Infra-Red and Raman Spectroscopy

Both measure vibrational energy levels of chemical bonds

I. Infra-Red

A. Wavelength/Energy Bands

  1. near IR: 37 - 10 kcal/mole -- no instrumentation available
  2. middle IR: 10-1 kcal/mole--this is the energy we're concentrating on
  3. far IR: 1-0.1 kcal/mole

B. Terminology

  1. wavenumber ==> n = 1/l l in µ (microns)
  2. Vibration modes
    1. Stretching: symmetric and asymmetric
    2. Bending
    3. Internal rotation about single bonds

  3. Energy values are quantized ==> in order to absorb radiation in going from one energy state to another, there must be a change in dipole moment ==> Selection Rule ==> Infra-Red Active
    Symmetric molecules:
    H-H; NN; Br-Br not IR active because dipole does not change with stretching
  4. 6.

C. The larger the change in Dipole Moment, the stronger the absorption (and vice versa)

  1. Triatomic
  2. Hooke's Law: classical physical description of energy involved; described as two masses connected by a spring

n = vibrational frequency in cm-1; c = velocity of light; m1 & m2 - masses of atoms; f = force constant

Bond Type

f (Force Constant )

C-C

5 x 105 dyne/cm

C=C

10 x 105 dyne/cm

CC

15 x 105 dyne/cm

n related inversely to atomic masses
for C-H f = 5 x 10
5 dyne/cm ==> n = 3022 cm-1 which is approximately correct

D. Instrumentation

  1. Dispersive--same as for UV/Vis spectrometer with different optic materials which are IR transparent
    Media--generally avoid H
    2O which has a rich IR spectrum that might obscur
    1. solution -- Cl4, CHCl3
    2. solid -- 1% in KBr --> transparent pellet or as film dried between polished disks of salt
    3. gas -- sample as gas
    4. liquid -- liquid sample between 2 salt disks
  2. Fourier Transform IR -- FTIR

    Advantages over dispersive

    • all l's are measured simultaneously
    • complete spectrum obtained rapidly
    • average many scans
    • FTIR achieves same S/N as dispersive in much less time
    • He-Ne laser calibrates frequency scale --> v. accurate
    • negligible stray light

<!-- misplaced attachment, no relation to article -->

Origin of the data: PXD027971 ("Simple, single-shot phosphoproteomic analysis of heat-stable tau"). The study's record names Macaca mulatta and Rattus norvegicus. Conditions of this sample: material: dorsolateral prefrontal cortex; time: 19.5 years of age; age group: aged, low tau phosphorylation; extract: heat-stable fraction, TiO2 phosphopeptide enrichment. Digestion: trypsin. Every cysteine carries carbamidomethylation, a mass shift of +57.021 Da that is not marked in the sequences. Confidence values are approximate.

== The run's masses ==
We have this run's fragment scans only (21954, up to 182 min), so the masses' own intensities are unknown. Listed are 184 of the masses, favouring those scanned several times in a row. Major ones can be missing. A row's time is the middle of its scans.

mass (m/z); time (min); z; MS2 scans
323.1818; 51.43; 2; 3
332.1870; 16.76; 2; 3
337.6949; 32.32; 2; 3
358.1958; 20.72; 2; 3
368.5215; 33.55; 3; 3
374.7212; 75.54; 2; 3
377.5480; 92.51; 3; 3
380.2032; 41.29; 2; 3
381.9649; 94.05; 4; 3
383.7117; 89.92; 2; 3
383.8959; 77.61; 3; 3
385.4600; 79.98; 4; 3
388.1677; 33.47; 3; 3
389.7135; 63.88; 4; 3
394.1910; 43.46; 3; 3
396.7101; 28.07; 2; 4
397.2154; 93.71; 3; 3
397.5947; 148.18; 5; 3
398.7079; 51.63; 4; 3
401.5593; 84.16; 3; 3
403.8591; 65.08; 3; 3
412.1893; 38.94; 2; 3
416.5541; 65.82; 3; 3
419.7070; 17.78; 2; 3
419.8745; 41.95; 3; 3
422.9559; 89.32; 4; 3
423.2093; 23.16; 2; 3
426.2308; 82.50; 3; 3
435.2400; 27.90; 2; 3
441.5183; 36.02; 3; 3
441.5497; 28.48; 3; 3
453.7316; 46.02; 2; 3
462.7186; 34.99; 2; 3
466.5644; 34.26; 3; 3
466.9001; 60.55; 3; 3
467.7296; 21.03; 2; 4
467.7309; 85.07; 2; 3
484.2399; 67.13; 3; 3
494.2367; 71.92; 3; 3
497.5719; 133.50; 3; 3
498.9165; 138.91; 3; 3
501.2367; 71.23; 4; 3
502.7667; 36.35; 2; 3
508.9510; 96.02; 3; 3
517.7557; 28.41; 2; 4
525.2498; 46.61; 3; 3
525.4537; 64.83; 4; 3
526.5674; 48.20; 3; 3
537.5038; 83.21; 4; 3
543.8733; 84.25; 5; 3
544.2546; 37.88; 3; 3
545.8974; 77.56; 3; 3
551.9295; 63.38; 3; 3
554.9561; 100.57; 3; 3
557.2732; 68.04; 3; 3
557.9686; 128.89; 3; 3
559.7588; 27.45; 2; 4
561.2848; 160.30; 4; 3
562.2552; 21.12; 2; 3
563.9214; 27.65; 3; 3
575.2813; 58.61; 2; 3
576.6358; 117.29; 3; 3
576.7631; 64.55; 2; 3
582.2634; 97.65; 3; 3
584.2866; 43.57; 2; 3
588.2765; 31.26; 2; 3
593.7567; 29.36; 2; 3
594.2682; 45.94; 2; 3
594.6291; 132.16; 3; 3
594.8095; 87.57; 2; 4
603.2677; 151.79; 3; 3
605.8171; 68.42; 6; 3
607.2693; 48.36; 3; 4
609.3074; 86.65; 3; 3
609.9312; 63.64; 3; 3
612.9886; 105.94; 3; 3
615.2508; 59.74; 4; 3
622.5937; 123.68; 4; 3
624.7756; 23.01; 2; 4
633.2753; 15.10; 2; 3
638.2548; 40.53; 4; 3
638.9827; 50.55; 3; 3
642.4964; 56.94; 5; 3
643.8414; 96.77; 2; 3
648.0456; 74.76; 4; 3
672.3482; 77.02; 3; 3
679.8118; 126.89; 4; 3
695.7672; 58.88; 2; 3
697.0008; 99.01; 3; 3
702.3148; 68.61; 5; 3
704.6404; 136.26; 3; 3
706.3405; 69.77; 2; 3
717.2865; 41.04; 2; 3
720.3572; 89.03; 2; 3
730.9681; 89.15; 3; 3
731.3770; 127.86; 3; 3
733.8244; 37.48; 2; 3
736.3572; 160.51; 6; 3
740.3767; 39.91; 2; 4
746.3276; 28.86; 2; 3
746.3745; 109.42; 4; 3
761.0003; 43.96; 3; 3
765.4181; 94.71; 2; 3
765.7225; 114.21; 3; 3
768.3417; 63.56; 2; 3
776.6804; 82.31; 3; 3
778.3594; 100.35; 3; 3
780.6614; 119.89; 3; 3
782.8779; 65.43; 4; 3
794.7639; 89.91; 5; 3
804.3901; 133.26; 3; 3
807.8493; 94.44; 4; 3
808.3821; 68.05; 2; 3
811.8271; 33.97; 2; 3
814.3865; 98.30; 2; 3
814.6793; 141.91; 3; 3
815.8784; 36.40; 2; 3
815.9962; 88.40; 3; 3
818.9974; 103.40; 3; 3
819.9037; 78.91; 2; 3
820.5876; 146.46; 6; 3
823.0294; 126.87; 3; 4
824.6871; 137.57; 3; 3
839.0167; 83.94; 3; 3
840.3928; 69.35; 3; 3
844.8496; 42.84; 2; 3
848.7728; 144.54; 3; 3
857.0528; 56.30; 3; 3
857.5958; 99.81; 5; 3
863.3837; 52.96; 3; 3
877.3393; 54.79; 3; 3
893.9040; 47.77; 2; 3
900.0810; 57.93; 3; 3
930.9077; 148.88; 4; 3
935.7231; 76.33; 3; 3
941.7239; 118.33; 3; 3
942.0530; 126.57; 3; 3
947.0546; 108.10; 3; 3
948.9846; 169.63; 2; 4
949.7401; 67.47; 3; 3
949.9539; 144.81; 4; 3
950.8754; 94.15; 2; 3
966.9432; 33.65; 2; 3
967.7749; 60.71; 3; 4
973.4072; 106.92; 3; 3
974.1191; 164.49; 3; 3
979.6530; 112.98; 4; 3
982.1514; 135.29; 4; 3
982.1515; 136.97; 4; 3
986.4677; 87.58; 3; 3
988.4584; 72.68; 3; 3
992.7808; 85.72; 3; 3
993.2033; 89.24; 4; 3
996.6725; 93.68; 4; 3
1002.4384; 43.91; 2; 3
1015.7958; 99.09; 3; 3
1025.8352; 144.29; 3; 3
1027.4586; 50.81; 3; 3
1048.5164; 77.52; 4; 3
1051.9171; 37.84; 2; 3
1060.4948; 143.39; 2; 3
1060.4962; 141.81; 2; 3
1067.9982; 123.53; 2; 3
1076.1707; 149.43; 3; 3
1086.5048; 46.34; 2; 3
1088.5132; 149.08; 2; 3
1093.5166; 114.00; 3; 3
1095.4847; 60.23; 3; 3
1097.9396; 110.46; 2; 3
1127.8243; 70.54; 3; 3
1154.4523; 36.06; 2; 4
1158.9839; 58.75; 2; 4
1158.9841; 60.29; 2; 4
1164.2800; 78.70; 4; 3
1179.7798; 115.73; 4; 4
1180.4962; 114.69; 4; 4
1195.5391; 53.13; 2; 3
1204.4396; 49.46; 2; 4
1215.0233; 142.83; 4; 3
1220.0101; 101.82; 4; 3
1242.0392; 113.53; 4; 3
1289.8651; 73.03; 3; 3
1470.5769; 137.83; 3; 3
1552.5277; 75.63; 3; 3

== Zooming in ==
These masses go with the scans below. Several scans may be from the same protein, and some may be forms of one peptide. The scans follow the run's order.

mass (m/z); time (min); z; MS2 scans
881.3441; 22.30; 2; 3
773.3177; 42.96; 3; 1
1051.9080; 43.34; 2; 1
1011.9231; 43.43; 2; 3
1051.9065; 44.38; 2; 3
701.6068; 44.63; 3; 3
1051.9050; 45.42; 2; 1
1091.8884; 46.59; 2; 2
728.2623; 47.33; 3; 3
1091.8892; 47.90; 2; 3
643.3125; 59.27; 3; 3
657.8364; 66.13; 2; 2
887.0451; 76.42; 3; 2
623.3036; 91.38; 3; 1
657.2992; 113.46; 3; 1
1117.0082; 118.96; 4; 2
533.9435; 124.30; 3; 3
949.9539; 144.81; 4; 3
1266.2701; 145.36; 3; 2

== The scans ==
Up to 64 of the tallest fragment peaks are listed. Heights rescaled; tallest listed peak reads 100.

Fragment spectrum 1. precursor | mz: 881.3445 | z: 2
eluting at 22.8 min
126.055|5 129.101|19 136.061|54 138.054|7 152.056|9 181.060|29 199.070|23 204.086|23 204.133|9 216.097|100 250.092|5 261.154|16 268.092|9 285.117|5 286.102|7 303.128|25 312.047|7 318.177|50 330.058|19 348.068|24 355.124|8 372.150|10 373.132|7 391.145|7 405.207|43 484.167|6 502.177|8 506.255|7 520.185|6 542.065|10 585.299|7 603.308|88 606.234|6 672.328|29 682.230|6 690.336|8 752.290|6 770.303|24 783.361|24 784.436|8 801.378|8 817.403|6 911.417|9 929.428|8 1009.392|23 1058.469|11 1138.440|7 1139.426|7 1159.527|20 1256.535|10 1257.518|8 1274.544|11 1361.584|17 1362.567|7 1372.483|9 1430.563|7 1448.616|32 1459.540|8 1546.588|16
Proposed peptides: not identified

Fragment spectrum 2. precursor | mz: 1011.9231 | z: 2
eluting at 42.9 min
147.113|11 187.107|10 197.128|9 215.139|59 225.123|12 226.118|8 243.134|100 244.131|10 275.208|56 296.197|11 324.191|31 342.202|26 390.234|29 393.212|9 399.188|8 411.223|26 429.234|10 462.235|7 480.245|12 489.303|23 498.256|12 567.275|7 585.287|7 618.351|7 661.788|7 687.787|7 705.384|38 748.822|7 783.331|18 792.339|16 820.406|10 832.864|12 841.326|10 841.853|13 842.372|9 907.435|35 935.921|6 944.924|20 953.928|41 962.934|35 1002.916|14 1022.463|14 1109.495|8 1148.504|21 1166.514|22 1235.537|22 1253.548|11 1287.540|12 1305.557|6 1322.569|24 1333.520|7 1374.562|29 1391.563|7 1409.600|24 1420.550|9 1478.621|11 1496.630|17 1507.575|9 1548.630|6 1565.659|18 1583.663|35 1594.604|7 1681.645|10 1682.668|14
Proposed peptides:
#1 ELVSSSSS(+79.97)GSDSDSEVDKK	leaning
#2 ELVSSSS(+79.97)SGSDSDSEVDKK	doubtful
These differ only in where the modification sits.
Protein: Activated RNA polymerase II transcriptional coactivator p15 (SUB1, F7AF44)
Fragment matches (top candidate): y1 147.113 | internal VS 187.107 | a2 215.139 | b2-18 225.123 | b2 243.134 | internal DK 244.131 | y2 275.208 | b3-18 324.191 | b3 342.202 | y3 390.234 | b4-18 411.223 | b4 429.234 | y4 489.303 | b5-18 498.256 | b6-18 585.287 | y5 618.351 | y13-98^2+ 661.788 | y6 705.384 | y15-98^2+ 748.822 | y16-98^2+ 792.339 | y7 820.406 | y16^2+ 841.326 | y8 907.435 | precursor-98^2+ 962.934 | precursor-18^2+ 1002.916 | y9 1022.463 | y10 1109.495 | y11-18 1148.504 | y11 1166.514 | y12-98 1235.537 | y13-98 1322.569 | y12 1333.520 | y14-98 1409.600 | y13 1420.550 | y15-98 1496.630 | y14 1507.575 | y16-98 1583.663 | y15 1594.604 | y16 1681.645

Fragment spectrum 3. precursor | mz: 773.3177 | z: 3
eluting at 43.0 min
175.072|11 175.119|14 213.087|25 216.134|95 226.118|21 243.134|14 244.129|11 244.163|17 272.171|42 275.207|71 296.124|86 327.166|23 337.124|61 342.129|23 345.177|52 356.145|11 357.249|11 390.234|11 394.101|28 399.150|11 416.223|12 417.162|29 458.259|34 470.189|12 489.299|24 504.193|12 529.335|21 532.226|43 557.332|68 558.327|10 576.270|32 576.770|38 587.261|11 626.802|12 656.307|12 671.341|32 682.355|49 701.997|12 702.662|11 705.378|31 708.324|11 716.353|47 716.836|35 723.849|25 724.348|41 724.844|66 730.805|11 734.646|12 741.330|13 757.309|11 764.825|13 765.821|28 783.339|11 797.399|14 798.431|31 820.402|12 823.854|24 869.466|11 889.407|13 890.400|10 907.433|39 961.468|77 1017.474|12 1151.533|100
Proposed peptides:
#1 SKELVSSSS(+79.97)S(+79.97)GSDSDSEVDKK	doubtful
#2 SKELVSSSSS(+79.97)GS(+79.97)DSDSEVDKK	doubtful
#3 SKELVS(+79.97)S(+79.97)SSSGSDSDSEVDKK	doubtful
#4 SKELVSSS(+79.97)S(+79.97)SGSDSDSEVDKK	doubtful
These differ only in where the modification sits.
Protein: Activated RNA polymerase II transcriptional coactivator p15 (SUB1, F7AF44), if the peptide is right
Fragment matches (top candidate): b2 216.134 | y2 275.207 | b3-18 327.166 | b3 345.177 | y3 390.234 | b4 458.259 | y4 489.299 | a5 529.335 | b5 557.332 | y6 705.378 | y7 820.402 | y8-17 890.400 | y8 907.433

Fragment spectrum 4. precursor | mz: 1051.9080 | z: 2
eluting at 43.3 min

• resolution the same at all l (dispersive resolution varies with l )
    • no grating or filter changes during scanning

D. Uses

  1. Identification of substances
  2. Determination of molecular structure
  3. Determination of purity, quantitative analysis, product control
  4. Reaction kinetics
  5. Quantitative Analysis -- Beer's Law

E. Protein Structure--measure secondary structure by looking at peptide backbone frequencies--Amid bonds.

  1. Amide II band is very weak
  2. Amide I and Amide III are strong and depend on the dihedral angles Y and f ==> secondary structure

wavenumber range

Band

strength

Secondary Structure

1665-1672

Amide I

strong

beta sheet

1660-1670

Amide I

strong

random coil

1645-1655

Amide I

strong

alpha helix

1270-1300

Amide III

weak

alpha helix

1243-1253

Amide III

moderate

random coil

1229-1235

Amide III

strong

beta sheet

F. Dichroism

  1. Illuminate with Plane Polarized IR--bonds oriented parallel to Electric Vector absorb prefferentially
  2. Orient sample--e.g. membranes or filamentous molecules by drying
  3. Analysis of Amide I and III band dichroism gives not only measures amount of secondary structure but also its orientation; e.g. tilt of transmembrane alpha helices with respect to the plane of the membrane

II Raman

A. Measures scattered photons which have transferred part of their energy to excite the moledule to a higher vibrational energy level

  1. This occurs with very low probability; thus the proportion of scattered photons which have lost energy is low (only 1-2%) and the Raman spectrum is very weak ==> requires very intense radiation (i.e. laser) and concentrated samples.
  2. With even lower probability a photon may gain the amount of energy transferred when it interacts with a molecule in a higher vibrational energy level; this probability is lower because fewer molecules are in higher vibrational energy levels
  3. Light is in the visible spectrum and the exact wavelength doesn't matter, but scattered light samples vibrational energy levels ==> information similar to that provided by IR
  4. Samples can be dissolved in H2O since the Raman spectrum will not be obscurred by H2O absorption as in the IR.
  5. Instrumentation:
    1. High powered monochromatic light source--laser--shined on sample
    2. light scattered at 90° with respect to incident light is collected by a curved mirror and focused onto the monochromator
    3. mochromator selects each wavelength of light and measures intensity; note that the wavelength of scattered light is in the same region as the incident light--e.g. visible--but the Raman spectrum is plotted as frequency shifts from the incident light and, hence, looks like an IR spectrum
  6. Experimental limitations
    1. causes heating-->need efficient cooling
    2. sample shouldn't absorb light
    3. fluorescence must be low ==> pulse laser at times <<fluorescece lifetime

B. The shifts in frequence observed in Raman Spectroscopy do not always correspond to observed IR absorption bands because the only requirement for a Raman band is that the chemical bond must be polarizable while IR absorption requires a change in dipole. Thus, symmetric molecules have Raman spectra but not many IR bands

C. Applications

  1. Protein Secondary Structure--as described above for IR including dichroism
  2. The Raman MicroProbe: Raman spectrometer coupled to a microscope
    1. Beam: 1 µm2 examines a surface
    2. Point Mode: look at a single 1 µm2 region and record a Raman spectrum
    3. Global Mode: look at a larger area

D. Resonance Raman: looks at virtual states very close to an electronic state ==> Raman spectrum becomes very intense